The scene at the National Arts Club, when Gramercy Arts High School students read poetry last month for an event long anticipated by the New York Browning Society heralds the victory of the feminist’s battle for equality in the literary world. One young man and five young women read poetry inspired by Elizabeth Barrett Browning and Robert Browning, who were 19th century naturalist poets. A couple of the poems they looked to for inspiration were Elizabeth Barrett Browning’s “A Child’s Thought of God” and “A Dead Rose.”
The second is significant in this case because it describes a flower changing over time: its sweetness, color, wetness, and odor.
Before the event, Glenda Cannell, the students’ English teacher posed for a photograph with Stephen Downey, President of the New York Browning Society, and Roberto Zelaya, Kelice Charles, Nycole Morales, Maya Alvarez, Diamond Jackson and Ajane Gill. The event took place in a small downstairs room with a tiled mosaic fireplace and the collection of Picasso the Printmaker: An Intimate View gracing the walls.
Elizabeth Barrett Browning was remarkable because she received extensive instruction in languages at a time when British universities did not accept women. To the extent these high school students illustrate the current trend, the problem has nearly been reversed: at the club event, women outnumbered men five to one.
Instead of speaking in abstract terms, their poems tended to be florid and emotional. The thread that united many of the compositions was blood. Symbolically, and only symbolically, the event represented a final stage of Gail Chester’s Radical Feminism. Chester and Mary Daly thought language had to be redefined and correct spellings substituted for incorrect ones for a real women’s emuncipation. The Female Supremacists war for liberation has been won; the times past when women had to accept a male pseudonym in place of their own name or disguise their feminine identity by writing anonymously.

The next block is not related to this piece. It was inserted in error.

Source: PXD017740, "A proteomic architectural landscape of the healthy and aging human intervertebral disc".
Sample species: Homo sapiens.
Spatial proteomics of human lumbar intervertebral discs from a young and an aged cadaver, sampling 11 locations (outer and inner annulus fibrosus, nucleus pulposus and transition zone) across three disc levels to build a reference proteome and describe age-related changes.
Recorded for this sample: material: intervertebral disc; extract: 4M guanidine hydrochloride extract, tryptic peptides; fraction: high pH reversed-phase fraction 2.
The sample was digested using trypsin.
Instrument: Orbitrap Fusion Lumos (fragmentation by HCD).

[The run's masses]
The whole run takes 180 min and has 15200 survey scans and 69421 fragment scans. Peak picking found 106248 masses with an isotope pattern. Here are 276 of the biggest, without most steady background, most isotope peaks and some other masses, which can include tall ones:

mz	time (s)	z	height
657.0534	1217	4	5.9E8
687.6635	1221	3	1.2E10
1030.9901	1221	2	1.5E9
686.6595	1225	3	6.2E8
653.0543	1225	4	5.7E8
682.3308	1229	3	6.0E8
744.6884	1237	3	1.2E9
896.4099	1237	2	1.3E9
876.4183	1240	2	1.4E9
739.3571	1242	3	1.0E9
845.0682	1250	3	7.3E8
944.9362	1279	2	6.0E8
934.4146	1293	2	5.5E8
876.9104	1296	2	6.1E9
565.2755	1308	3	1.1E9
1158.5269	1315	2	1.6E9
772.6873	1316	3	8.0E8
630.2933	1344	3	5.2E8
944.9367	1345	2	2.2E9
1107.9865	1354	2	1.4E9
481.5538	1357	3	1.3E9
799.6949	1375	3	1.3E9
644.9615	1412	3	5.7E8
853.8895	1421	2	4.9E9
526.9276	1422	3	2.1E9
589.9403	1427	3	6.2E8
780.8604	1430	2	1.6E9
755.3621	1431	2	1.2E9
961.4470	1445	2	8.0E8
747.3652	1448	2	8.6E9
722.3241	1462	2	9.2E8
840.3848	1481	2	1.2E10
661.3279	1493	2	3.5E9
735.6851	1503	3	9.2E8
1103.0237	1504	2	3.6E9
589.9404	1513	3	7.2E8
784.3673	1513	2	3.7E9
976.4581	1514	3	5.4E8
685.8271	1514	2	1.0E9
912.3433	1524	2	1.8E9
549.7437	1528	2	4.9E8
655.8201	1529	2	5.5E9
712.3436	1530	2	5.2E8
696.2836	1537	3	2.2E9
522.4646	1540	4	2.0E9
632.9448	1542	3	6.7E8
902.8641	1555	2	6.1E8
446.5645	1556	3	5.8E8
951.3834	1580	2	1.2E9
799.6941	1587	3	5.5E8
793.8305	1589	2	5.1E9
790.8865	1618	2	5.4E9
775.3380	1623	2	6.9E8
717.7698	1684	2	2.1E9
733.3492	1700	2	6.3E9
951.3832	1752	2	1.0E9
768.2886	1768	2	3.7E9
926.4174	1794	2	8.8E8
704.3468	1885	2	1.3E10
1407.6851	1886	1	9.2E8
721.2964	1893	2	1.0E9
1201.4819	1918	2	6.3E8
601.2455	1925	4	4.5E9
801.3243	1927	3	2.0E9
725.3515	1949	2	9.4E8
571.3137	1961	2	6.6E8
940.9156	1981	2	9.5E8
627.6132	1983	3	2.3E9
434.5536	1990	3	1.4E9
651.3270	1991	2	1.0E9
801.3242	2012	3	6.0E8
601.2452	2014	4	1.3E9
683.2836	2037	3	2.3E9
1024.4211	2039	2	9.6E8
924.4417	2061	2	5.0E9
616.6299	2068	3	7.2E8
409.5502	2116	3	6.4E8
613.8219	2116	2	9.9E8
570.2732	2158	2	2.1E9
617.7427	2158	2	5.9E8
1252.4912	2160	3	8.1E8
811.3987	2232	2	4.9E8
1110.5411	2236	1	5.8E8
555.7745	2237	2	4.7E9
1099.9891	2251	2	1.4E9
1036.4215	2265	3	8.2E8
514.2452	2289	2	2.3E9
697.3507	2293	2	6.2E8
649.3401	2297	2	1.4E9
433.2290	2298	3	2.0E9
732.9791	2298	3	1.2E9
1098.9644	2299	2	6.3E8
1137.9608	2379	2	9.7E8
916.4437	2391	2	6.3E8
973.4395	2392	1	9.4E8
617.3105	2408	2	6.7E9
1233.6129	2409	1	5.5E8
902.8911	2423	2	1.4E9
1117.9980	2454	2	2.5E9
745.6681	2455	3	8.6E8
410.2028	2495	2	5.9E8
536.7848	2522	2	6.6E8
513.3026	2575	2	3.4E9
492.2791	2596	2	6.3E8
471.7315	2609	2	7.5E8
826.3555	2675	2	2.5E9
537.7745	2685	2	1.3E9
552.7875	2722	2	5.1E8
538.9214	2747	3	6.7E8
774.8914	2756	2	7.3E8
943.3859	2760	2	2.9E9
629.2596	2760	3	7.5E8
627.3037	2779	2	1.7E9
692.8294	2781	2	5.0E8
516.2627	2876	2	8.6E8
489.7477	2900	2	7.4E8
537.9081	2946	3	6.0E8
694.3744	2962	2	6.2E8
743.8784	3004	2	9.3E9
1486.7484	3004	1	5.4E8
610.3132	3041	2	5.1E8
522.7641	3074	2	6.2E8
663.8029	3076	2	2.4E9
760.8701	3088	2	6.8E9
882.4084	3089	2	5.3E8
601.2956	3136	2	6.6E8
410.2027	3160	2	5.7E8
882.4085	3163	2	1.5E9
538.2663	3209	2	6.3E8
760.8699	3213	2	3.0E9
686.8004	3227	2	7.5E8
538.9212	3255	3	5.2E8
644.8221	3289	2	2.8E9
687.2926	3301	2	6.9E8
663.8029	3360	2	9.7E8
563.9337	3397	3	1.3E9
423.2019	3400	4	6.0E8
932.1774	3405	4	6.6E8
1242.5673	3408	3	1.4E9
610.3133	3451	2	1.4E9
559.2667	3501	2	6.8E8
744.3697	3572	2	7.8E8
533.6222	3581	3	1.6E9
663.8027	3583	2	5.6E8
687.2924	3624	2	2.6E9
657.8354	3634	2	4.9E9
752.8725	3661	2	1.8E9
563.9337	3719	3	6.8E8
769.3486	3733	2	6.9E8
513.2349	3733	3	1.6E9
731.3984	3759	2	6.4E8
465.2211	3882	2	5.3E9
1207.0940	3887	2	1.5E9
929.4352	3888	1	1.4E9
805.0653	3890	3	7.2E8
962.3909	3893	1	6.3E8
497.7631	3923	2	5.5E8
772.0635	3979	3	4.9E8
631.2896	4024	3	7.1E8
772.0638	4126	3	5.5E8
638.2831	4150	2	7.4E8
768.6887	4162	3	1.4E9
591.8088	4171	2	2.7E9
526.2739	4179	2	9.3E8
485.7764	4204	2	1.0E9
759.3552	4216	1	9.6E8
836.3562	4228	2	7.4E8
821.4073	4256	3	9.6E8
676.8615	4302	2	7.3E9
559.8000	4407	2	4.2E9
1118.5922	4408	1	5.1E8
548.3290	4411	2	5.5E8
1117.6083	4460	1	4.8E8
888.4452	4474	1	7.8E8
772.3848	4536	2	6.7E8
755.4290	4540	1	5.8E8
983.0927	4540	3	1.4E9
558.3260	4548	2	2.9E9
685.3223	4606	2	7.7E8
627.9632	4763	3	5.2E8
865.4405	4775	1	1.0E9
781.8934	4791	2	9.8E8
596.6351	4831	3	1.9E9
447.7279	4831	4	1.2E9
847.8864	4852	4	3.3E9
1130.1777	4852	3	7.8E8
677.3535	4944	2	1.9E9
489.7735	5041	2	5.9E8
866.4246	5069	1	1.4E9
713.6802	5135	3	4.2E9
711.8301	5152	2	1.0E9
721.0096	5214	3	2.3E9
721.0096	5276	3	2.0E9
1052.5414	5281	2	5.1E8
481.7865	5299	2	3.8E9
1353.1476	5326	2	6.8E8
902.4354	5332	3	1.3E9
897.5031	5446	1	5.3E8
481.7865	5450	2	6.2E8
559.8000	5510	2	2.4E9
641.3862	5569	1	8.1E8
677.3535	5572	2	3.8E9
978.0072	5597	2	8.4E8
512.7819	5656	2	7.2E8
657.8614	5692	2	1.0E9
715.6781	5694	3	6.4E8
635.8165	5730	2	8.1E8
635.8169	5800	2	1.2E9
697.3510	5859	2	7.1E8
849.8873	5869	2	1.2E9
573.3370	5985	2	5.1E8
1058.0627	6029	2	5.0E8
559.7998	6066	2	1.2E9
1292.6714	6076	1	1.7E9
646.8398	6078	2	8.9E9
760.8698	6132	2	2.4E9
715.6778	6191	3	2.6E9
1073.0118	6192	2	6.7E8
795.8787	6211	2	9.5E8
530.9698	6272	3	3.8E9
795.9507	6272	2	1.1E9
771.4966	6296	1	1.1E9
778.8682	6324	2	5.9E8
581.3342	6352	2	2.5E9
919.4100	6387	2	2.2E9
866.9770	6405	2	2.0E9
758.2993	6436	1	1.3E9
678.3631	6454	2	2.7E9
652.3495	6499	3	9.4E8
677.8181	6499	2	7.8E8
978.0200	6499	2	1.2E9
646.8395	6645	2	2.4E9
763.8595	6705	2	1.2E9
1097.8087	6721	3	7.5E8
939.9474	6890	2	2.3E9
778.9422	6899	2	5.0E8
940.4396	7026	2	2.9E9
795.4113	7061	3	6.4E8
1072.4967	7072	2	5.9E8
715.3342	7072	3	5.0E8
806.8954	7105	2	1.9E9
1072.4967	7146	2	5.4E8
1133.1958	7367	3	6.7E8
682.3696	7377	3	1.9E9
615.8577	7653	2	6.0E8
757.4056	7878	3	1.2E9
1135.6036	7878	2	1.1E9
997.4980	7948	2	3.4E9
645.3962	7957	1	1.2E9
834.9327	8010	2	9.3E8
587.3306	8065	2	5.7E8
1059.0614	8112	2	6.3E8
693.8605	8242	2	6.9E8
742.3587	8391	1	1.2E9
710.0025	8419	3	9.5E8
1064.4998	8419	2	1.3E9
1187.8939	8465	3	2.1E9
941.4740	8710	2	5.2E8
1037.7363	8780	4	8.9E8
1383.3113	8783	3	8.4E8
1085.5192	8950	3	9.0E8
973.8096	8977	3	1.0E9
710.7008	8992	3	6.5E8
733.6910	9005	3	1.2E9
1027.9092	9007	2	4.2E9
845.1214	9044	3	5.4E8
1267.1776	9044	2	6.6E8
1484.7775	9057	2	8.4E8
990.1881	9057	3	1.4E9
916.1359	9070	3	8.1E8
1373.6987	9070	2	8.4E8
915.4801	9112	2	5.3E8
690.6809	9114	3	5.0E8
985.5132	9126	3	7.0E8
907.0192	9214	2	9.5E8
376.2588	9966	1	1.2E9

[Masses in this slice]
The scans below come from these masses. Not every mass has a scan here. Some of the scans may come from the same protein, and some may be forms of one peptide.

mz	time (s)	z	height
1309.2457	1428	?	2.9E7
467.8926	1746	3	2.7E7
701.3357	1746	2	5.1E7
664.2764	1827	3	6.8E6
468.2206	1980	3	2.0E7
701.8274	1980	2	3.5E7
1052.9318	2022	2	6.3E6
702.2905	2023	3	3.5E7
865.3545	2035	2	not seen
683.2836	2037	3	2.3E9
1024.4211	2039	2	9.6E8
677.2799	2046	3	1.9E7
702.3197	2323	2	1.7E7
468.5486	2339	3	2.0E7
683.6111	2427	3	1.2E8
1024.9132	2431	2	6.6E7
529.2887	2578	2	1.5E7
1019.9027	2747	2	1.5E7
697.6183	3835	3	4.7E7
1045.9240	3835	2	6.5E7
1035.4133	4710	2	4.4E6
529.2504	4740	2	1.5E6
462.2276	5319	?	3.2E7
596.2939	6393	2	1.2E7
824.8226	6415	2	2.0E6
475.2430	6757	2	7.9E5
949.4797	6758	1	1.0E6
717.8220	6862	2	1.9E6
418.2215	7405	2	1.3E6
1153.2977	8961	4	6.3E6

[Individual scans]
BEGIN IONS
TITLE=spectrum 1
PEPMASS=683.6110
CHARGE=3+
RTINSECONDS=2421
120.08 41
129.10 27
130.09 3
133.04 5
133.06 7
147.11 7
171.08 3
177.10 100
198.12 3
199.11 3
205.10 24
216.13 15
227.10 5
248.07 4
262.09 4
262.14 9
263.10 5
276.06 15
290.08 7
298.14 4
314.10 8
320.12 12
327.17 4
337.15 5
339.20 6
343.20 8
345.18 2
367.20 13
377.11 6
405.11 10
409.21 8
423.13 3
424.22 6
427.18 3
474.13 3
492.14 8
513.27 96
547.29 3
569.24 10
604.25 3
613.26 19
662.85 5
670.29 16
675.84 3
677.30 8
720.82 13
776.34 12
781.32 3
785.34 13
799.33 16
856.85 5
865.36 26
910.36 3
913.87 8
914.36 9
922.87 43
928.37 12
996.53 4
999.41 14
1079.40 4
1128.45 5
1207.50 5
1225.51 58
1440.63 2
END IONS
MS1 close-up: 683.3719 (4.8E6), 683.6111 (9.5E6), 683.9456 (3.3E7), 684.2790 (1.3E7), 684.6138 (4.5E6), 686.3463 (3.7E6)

A line of Ms. Gill’s “My Forsaken World” nicely touched off the theme of the day, “For I am forever bleeding the feelings of my long lost love.”
Mr. Downey, who moderated, cautioned the students, “You do not read the line; you read to the comma or the period.”
Along the vein of Ms. Gill’s work, Ms. Jackson’s “Deleted Memory” and “The River of Blood” could obliquely be interpreted to describe the conditions of women’s heroic fight for recognition like a battle field where life drains from the bodies of revolutionaries. “The river of blood is now coming after you. Now you think about the pain.” She had a firm grasp on the principle of poetic meter and was able to pull her ideas into a form that encompassed it.
Mr. Zelaya was caught up in the slowness of the Browning’s longer works. His writing struggled for a traditional esthetic norm and departed from the revolutionary theme. He followed in the general pattern of the reading by writing one poem modeled upon the Brownings and reciting one canonical piece by Robert Browning.
Ms. Charles read a strident, rambling poem, “Life,” about a nine year-old cancer patient who “doesn’t let obstacles bring her down.” She wrote about the mental difficulties a child had to overcome while sick in a hospital bed. “No winning, no losing, just a temporary smile.” For a young person, cancer raises psychological problems of thinking about death. She said her poem was about faith and family.
James Kepple, one of the society’s directors-at-large, commented, “Some of the stuff I heard today, it made an impact on me. I have tears in my eyes.”
April is National Poetry Month and it has been since the Academy of American Poets instituted it in 1996 to achieve the notoriety of Women’s History Month.
To Celebrate all of the students who performed will also be invited to participate in the New York City High School Wide Poetry Competition sponsored by the New York Browning Society. Annually this contest reaches out to over 100 Public, Private, and Parochial schools in the New York City Area. The Winners of the contest will be announced on April 30th, and will perform their winning poems at the May Annual Luncheon celebrating Robert Browning’s Birth on May 7th at the National Arts Club. This years featured speaker will be Poet, Paul Muldoon. The contest will be judged by poet’s James Browning Kepple, founder of UndergroundBooks, and Stephen Motika, Publisher of nightboat books, and Program Director of the Poet’s House.